Skip to Main Content

For instructor materials including Power Points, Answers to Clinical Encounter Questions, please contact

Content Update

August 16, 2022

Albuterol–Budesonide Combination for Asthma Exacerbation: Asthma exacerbations are increasing in prevalence and result in serious complications such as hospitalizations and death. For acute treatment of flare-ups, the benefit of short-acting β2-agonists may be limited because they do not address the underlying airway inflammation compared to inhaled corticosteroids. A Phase 3, multinational, randomized, double-blinded trial demonstrated an albuterol-budesonide combination at higher and lower doses was effective compared to albuterol monotherapy for patients aged 4 years and older with uncontrolled moderate to severe asthma. The frequency of adverse events was similar among the three treatment groups. With these positive results, the first-in-class combination was recently submitted to the U.S. Food and Drug Administration for approval and may provide better access and outcomes for patients.



Upon completion of the chapter, the reader will be able to:

  1. Define different age groups within the pediatric population.

  2. Identify factors that affect selection of safe and effective drug therapy in pediatric patients.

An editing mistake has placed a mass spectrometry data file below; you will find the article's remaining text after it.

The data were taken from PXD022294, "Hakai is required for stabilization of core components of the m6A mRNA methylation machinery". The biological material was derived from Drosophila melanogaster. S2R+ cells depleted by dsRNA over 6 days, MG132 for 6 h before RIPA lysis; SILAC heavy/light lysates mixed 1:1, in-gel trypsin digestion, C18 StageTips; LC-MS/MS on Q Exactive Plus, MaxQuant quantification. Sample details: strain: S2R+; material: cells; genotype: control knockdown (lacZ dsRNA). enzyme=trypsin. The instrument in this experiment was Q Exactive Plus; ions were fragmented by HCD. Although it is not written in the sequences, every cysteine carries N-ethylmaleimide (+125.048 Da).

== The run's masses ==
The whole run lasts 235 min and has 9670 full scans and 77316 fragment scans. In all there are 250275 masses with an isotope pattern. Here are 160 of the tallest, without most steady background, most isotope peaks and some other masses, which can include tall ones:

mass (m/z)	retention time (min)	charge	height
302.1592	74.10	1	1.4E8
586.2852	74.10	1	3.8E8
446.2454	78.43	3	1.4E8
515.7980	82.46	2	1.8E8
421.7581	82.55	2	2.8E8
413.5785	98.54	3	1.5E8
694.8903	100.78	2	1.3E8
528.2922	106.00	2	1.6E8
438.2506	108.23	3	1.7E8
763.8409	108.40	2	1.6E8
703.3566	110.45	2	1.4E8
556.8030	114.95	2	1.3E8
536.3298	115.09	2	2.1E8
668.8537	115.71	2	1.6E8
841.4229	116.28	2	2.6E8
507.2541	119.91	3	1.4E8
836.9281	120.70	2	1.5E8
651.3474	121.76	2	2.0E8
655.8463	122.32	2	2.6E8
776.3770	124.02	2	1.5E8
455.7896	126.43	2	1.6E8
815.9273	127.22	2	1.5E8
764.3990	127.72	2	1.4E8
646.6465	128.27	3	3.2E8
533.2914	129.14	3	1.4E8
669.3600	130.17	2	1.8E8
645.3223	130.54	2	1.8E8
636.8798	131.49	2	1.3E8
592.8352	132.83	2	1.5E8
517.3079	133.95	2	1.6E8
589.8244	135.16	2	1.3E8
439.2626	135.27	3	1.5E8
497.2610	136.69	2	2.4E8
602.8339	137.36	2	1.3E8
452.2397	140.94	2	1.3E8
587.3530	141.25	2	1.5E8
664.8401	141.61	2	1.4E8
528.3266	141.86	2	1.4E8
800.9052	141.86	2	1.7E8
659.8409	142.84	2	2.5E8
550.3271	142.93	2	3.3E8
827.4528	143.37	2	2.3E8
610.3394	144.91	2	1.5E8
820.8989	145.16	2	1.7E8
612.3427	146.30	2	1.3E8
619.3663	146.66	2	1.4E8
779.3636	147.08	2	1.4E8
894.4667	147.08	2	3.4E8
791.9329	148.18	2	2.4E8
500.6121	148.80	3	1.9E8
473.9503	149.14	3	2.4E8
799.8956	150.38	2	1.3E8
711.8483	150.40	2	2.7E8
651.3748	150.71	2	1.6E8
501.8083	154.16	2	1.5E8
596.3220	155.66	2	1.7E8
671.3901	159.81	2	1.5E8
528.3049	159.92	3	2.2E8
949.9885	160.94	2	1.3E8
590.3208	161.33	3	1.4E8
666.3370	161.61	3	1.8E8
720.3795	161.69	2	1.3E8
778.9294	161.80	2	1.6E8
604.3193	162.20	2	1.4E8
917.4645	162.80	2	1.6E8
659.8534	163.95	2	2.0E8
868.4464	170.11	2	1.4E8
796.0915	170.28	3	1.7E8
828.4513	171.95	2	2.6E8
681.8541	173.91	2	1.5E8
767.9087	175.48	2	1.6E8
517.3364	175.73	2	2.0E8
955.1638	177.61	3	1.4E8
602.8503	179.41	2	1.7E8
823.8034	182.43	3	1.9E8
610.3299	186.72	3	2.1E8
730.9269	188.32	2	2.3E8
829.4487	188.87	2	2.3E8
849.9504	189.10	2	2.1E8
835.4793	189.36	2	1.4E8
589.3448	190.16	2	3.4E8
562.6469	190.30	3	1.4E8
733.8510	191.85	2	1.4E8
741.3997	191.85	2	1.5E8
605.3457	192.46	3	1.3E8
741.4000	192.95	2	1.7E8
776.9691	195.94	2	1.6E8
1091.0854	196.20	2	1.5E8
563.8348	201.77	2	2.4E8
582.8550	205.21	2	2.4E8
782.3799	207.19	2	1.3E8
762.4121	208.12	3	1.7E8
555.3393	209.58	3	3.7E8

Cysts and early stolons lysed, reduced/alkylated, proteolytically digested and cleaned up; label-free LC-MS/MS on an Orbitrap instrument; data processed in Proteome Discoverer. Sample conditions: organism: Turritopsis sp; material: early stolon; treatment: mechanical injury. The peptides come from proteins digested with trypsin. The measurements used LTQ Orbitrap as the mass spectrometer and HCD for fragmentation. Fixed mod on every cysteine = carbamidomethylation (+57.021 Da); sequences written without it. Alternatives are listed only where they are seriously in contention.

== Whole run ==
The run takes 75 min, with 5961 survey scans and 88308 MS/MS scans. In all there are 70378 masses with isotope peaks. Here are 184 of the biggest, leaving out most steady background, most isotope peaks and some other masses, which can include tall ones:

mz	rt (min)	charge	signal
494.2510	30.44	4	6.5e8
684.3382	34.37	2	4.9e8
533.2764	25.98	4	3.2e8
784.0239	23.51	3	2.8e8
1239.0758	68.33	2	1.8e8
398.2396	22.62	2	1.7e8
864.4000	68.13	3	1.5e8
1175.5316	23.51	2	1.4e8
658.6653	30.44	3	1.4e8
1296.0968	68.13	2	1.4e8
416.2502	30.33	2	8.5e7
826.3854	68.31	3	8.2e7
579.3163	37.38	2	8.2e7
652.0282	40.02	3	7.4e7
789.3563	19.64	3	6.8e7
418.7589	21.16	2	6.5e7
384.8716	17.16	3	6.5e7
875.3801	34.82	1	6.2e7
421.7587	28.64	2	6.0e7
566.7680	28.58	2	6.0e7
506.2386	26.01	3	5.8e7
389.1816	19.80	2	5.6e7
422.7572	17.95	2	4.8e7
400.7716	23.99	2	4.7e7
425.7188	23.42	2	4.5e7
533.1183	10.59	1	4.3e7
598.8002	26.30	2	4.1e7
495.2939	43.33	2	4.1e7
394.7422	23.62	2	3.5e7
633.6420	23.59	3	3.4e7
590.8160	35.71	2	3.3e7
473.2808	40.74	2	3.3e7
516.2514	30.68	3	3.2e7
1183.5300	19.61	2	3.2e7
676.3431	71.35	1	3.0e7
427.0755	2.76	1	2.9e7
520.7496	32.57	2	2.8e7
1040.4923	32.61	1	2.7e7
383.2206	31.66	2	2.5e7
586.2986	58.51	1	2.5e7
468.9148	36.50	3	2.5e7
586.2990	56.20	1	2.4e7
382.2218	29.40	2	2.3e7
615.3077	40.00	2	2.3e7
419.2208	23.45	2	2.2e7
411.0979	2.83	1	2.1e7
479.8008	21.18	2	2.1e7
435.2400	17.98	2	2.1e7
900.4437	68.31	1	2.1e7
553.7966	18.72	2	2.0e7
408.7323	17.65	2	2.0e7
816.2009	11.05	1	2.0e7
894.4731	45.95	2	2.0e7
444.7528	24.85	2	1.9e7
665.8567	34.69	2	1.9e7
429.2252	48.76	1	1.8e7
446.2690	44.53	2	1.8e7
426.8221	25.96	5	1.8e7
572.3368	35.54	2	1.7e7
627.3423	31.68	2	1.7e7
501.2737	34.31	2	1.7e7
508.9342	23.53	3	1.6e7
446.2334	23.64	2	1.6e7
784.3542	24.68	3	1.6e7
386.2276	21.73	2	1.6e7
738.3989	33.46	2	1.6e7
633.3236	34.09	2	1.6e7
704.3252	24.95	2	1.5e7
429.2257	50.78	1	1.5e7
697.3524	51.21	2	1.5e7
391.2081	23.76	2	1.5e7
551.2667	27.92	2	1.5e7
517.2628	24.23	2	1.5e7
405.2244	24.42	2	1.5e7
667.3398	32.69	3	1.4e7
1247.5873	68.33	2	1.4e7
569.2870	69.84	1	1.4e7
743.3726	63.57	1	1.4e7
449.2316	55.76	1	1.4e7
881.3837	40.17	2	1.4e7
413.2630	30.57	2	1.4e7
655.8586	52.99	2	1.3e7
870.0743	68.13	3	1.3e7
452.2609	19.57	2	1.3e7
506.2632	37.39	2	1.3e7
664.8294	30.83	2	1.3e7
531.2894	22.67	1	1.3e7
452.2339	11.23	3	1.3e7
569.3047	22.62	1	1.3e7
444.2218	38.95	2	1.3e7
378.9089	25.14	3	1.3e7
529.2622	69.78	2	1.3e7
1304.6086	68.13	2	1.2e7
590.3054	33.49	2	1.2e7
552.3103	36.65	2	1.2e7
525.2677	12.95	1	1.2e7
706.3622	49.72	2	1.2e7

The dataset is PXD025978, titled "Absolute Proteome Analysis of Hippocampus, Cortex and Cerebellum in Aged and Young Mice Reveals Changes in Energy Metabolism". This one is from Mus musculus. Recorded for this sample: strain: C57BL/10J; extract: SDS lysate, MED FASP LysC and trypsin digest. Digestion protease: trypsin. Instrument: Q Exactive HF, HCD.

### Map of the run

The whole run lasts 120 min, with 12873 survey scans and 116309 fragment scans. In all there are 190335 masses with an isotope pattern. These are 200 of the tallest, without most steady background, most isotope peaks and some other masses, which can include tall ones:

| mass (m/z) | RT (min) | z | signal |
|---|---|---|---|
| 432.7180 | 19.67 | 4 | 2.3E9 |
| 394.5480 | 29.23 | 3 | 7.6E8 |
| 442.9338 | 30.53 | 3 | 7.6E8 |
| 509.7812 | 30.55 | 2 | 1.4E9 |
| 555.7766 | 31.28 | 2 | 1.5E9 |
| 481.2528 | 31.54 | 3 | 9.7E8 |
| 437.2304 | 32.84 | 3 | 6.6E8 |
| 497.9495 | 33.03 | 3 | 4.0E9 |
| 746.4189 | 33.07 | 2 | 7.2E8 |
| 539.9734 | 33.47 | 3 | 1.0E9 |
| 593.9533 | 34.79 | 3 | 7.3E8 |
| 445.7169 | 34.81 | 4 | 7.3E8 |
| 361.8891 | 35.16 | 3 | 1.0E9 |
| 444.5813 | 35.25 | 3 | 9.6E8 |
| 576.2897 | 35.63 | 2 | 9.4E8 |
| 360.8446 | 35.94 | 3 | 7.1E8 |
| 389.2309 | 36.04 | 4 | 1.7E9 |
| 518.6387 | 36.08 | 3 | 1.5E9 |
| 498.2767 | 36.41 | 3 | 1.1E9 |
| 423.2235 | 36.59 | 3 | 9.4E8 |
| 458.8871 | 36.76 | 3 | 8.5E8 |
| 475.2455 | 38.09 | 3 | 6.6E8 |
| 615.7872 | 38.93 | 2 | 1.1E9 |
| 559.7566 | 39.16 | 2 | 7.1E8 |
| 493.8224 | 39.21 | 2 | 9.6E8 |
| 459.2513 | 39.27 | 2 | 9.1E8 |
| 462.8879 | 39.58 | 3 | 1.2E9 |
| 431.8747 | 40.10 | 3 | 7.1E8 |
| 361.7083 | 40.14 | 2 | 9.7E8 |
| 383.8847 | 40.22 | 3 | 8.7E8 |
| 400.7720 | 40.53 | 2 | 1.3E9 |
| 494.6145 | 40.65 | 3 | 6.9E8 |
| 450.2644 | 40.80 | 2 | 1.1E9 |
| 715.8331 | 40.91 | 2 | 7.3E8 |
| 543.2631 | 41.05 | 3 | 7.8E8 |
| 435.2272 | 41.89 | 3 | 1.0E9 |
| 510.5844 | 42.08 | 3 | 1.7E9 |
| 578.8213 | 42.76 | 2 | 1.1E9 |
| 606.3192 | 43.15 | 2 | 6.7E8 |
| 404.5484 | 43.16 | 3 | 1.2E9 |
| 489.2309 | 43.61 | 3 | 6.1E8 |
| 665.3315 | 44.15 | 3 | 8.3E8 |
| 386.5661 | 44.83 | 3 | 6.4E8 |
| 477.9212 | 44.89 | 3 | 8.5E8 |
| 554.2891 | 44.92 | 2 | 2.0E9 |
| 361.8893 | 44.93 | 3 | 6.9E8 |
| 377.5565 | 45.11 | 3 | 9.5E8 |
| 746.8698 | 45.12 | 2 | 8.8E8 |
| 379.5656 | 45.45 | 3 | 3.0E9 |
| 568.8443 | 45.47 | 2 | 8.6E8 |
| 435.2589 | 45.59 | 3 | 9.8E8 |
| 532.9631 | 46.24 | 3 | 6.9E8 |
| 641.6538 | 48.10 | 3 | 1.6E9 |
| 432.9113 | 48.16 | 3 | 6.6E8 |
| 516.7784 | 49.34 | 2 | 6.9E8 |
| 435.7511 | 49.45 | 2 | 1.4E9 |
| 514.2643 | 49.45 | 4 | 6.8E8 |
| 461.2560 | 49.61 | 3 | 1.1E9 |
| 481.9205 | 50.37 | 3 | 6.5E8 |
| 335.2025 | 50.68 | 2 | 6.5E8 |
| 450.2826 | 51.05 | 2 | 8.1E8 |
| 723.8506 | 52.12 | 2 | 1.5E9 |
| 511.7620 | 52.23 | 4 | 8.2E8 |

3. Explain general pharmacokinetic and pharmacodynamic differences in pediatric versus adult patients.

  4. Develop strategies for appropriate and effective medication administration to infants and young children.

  5. Determine approaches to effectively communicate with patients and caregivers about appropriate medication use including expected outcomes, possible adverse effects, and appropriate administration.


Pediatric clinical practice involves care of infants, children, and adolescents with the goal of optimizing health, growth, and development toward adulthood. Clinicians serve as advocates for this unique and vulnerable patient population to optimize their well-being. Care for pediatric patients is relevant in both inpatient and outpatient settings and requires additional considerations with regard to selection and monitoring of drug therapy.

image Despite the common misconception of pediatric patients as “smaller adults” where doses are scaled only for their smaller size, there are multiple factors to consider when selecting and providing drug therapy for patients in this specific population. Pediatric patients significantly differ within their age groups and from adults regarding drug administration, psychosocial development, and organ function development, which affect the efficacy and safety of pharmacotherapy.


Classification of Pediatric Patients

Pediatric patients are those younger than 18 years, although some pediatric clinicians may care for patients up to age 21. Unlike an adult patient, whose age is commonly measured in years, a pediatric patient’s age can be expressed in days, weeks, months, and years. Patients are classified based on age and may be further described based on other factors, including birth weight and prematurity status (Table 2–1).1–3

Table 2–1Pediatric Age Groups, Age Terminology, and Weight Classification1-3

Pop-up div Successfully Displayed

This div only appears when the trigger link is hovered over. Otherwise it is hidden from view.